If you were to make a list of groups that will never have a fan club, Ontario’s Landlord Tenant Board would likely be one of the first to get jotted down. Investors have long been calling for improvements to the LTB’s methods, particularly the Board’s slow and costly approach to resolving issues with problematic tenants.
Those calls have only grown more strident as the COVID-19 crisis has destabilized the Canadian rental market and put thousands of Canadians behind on their monthly rental obligations, compounding whatever tenant issues landlords were already dealing with.
“Landlords cannot apply to the LTB as they are currently not hearing eviction orders,” says Kayla Andrade, founder and president of Ontario Landlors Watch. “If there was a tenant currently abusing the system and not paying rent prior to all of this, then the shutdown is going to be delaying it even further. Also, if a tenant was trying to fight for safe housing and an urgent repair was required, this too has been stalled. The concern goes both ways.”
There is concern among some investors that statements made by government and banking officials about deferred mortgages and halted evictions are being exploited by tenants to justify rent strikes, even though no official rent-relief policy has been put in place.
“It has also caused tenants to believe that since mortgages are being deferred that they do not have to pay rent, regardless of their circumstances. Some are also expecting rents owing in this case to be waived and not caught up in the future,” Andrade says, adding that a backlog of cases already before the Board prior to the COVID-19 pandemic means “tenants who decide to abuse the current situation could essentially live rent free during the pandemic and possibly many more months thereafter.”
Real estate investors are encouraged to chase predictable, reliable returns. Chaos, like what has been kicked into gear by the coronavirus, is bad for business. That is why Andrade is proposing a government-managed “rent bank” that would make up the difference between what landlords are due every month and what they actually receive.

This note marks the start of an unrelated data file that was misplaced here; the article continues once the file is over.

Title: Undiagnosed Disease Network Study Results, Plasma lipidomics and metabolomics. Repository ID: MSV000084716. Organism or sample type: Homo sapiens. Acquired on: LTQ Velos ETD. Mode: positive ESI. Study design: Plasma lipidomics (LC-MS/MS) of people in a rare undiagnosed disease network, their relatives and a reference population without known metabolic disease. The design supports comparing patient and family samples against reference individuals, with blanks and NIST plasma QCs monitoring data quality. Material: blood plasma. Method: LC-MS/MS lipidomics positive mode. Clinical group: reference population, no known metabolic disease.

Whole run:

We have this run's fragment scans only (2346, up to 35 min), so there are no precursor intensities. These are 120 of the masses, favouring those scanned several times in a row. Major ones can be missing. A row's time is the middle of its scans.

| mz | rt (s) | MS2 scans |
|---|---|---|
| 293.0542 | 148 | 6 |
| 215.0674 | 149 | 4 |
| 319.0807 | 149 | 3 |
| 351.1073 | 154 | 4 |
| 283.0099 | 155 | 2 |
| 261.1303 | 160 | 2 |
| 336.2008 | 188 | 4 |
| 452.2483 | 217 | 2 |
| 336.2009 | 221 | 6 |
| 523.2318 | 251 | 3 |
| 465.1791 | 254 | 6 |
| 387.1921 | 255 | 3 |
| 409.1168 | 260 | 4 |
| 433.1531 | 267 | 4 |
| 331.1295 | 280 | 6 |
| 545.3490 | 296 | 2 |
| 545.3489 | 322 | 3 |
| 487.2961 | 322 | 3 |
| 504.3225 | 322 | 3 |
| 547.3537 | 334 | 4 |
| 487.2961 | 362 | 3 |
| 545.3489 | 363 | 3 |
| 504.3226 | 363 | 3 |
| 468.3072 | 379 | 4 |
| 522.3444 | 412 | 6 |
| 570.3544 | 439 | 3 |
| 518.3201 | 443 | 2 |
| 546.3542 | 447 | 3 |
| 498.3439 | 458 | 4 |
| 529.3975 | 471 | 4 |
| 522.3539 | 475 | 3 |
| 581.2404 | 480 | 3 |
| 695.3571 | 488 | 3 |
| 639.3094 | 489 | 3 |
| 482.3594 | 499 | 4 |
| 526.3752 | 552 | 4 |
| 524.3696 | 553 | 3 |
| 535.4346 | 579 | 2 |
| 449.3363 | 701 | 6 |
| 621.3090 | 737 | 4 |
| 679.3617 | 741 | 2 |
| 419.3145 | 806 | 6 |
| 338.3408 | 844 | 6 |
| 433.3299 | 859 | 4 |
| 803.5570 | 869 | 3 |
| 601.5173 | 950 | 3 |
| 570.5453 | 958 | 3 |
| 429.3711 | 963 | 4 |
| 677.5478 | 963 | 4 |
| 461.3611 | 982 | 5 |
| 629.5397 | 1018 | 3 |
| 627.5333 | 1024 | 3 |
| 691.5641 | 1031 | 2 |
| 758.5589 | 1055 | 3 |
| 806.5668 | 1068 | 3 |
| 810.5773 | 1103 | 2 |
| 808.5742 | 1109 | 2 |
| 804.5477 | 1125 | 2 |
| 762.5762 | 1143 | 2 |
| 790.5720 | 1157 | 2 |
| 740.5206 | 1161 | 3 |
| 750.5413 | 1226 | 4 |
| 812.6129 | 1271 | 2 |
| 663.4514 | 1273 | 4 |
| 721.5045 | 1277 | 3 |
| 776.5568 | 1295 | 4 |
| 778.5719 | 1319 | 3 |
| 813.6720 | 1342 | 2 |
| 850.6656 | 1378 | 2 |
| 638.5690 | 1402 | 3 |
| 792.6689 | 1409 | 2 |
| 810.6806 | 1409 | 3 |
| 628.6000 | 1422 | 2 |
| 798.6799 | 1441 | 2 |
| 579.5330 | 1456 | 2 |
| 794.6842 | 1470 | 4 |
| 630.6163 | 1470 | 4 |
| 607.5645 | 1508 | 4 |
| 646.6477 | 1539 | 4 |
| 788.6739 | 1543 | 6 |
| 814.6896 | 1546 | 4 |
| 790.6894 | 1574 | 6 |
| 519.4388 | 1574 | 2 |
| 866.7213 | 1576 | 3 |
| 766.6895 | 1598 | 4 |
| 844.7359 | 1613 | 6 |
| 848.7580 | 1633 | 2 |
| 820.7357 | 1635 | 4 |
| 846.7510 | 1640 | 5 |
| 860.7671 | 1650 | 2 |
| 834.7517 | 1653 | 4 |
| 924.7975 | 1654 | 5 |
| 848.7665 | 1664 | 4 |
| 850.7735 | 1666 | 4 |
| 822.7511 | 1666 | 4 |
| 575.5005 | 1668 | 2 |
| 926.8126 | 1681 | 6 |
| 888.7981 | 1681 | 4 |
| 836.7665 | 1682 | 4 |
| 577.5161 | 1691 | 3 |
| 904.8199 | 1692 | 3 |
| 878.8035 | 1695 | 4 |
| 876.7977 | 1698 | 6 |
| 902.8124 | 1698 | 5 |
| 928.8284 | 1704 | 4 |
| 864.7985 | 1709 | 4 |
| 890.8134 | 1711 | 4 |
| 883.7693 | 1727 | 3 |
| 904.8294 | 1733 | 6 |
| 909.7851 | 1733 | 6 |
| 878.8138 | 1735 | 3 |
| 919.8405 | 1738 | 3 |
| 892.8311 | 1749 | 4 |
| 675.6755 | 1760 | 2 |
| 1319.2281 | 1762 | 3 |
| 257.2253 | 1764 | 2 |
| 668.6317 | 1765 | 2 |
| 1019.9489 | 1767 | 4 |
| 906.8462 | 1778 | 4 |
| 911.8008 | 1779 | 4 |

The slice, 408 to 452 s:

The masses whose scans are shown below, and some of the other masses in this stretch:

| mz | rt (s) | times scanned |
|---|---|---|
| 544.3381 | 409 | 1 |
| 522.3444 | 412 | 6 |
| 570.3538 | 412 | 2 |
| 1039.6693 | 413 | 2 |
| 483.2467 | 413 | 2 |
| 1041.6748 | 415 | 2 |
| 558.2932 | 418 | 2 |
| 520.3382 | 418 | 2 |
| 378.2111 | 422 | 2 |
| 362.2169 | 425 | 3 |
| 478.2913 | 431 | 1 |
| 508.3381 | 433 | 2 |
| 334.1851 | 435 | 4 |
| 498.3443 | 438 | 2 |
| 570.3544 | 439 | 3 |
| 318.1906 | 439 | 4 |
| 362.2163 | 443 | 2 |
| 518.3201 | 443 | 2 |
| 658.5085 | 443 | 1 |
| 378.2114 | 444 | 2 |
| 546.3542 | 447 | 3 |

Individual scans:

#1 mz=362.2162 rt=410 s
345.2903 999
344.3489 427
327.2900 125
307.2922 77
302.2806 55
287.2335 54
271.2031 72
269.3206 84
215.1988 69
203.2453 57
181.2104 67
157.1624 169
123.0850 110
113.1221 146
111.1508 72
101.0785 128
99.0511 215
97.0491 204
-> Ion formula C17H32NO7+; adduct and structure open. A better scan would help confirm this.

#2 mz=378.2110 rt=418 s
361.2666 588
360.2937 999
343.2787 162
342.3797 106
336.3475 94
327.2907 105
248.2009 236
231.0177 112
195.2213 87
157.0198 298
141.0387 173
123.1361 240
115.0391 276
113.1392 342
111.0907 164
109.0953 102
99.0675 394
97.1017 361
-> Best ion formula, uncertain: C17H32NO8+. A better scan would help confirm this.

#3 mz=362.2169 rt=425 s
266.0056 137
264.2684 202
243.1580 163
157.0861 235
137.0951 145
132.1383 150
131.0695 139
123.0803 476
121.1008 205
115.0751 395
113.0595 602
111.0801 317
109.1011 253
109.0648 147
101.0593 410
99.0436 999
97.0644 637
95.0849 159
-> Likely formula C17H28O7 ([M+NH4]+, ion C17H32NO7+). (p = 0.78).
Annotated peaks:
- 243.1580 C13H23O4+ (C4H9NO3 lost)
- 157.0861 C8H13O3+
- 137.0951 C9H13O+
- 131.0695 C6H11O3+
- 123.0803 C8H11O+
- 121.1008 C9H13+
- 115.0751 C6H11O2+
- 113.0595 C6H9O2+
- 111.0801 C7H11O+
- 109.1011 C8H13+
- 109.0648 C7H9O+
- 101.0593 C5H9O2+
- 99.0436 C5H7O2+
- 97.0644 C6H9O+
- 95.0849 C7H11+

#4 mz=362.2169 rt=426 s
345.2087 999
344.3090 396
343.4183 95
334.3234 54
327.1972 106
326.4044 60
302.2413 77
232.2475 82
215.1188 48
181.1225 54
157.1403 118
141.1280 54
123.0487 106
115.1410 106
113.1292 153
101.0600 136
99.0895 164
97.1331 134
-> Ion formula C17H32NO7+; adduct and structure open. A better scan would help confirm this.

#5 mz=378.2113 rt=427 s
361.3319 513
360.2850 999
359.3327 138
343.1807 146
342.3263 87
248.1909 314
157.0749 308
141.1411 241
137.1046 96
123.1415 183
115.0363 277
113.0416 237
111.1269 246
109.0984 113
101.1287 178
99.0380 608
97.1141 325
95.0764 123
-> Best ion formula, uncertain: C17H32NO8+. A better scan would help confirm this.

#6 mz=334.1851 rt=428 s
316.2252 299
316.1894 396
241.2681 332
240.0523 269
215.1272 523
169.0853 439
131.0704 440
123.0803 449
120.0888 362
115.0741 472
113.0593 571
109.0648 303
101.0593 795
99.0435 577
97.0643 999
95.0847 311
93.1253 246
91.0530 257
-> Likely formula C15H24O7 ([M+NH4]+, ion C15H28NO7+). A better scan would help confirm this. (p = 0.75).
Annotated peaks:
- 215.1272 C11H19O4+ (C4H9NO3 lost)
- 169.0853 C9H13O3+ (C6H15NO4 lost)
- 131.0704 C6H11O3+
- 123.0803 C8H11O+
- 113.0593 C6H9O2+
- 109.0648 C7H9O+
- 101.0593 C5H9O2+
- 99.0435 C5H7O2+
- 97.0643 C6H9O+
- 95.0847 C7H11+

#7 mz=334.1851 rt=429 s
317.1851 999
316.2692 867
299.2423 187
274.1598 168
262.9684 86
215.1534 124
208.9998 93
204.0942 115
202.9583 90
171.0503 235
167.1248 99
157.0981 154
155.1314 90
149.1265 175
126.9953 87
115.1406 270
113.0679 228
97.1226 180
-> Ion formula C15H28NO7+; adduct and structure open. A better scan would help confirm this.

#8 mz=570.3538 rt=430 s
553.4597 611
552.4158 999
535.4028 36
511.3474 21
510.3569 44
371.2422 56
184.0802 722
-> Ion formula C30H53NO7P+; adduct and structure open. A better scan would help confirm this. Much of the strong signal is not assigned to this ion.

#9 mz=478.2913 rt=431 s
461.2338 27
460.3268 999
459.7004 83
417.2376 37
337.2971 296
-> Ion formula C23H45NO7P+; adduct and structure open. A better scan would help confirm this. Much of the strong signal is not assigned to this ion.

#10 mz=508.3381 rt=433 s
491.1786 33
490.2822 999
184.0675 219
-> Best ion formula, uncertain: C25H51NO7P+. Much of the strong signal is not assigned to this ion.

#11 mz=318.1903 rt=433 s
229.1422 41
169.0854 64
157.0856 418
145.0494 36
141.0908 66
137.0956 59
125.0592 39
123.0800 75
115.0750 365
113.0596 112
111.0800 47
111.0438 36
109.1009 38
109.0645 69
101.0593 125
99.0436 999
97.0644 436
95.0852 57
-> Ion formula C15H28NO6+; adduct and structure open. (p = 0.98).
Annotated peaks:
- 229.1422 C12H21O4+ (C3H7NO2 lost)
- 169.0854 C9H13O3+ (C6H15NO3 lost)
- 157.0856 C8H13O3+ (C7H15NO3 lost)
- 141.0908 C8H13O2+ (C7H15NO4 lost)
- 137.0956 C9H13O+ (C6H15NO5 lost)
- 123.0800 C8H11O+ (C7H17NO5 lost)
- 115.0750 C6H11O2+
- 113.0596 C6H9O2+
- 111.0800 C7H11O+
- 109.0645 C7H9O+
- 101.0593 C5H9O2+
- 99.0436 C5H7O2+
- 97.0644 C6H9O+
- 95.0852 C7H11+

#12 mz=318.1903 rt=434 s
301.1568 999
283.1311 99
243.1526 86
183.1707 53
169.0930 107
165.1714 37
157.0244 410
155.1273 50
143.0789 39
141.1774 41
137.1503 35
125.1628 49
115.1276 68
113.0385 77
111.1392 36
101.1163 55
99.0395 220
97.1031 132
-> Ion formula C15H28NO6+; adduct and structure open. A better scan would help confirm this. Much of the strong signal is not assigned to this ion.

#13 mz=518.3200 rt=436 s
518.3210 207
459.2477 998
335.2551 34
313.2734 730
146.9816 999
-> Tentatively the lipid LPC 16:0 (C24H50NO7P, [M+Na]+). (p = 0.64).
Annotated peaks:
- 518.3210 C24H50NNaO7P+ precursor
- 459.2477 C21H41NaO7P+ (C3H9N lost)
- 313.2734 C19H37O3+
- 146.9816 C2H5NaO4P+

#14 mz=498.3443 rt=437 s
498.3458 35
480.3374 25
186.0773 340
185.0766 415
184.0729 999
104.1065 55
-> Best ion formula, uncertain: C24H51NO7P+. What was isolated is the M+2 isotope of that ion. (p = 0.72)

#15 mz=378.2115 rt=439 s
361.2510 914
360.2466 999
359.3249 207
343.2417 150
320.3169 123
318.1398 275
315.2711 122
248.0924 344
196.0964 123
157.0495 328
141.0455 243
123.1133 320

“A rent bank will protect important parts of our housing stock, today and for the future,” she says. “It will ensure that housing providers can maintain their rental properties in good repair and provide a safe home for tenants through this difficult time for everyone.” Andrade says the proposed rent bank should remain available post-pandemic, as unpaid rent will remain a problem whether or not there’s a catastrophic backdrop to play out in front of.
Government coffers are going to be drained, strained and pained by the cascading effects of the coronavirus, so additional financial help for people who were experiencing positive cash flow on investment properties may not be priority number one for any level of government. But any improvements to the LTB will be welcome.
Investors looking for more information about the rent bank initiative can send a message to email@example.com or visit Ontario Landlords Watch’s Facebook page.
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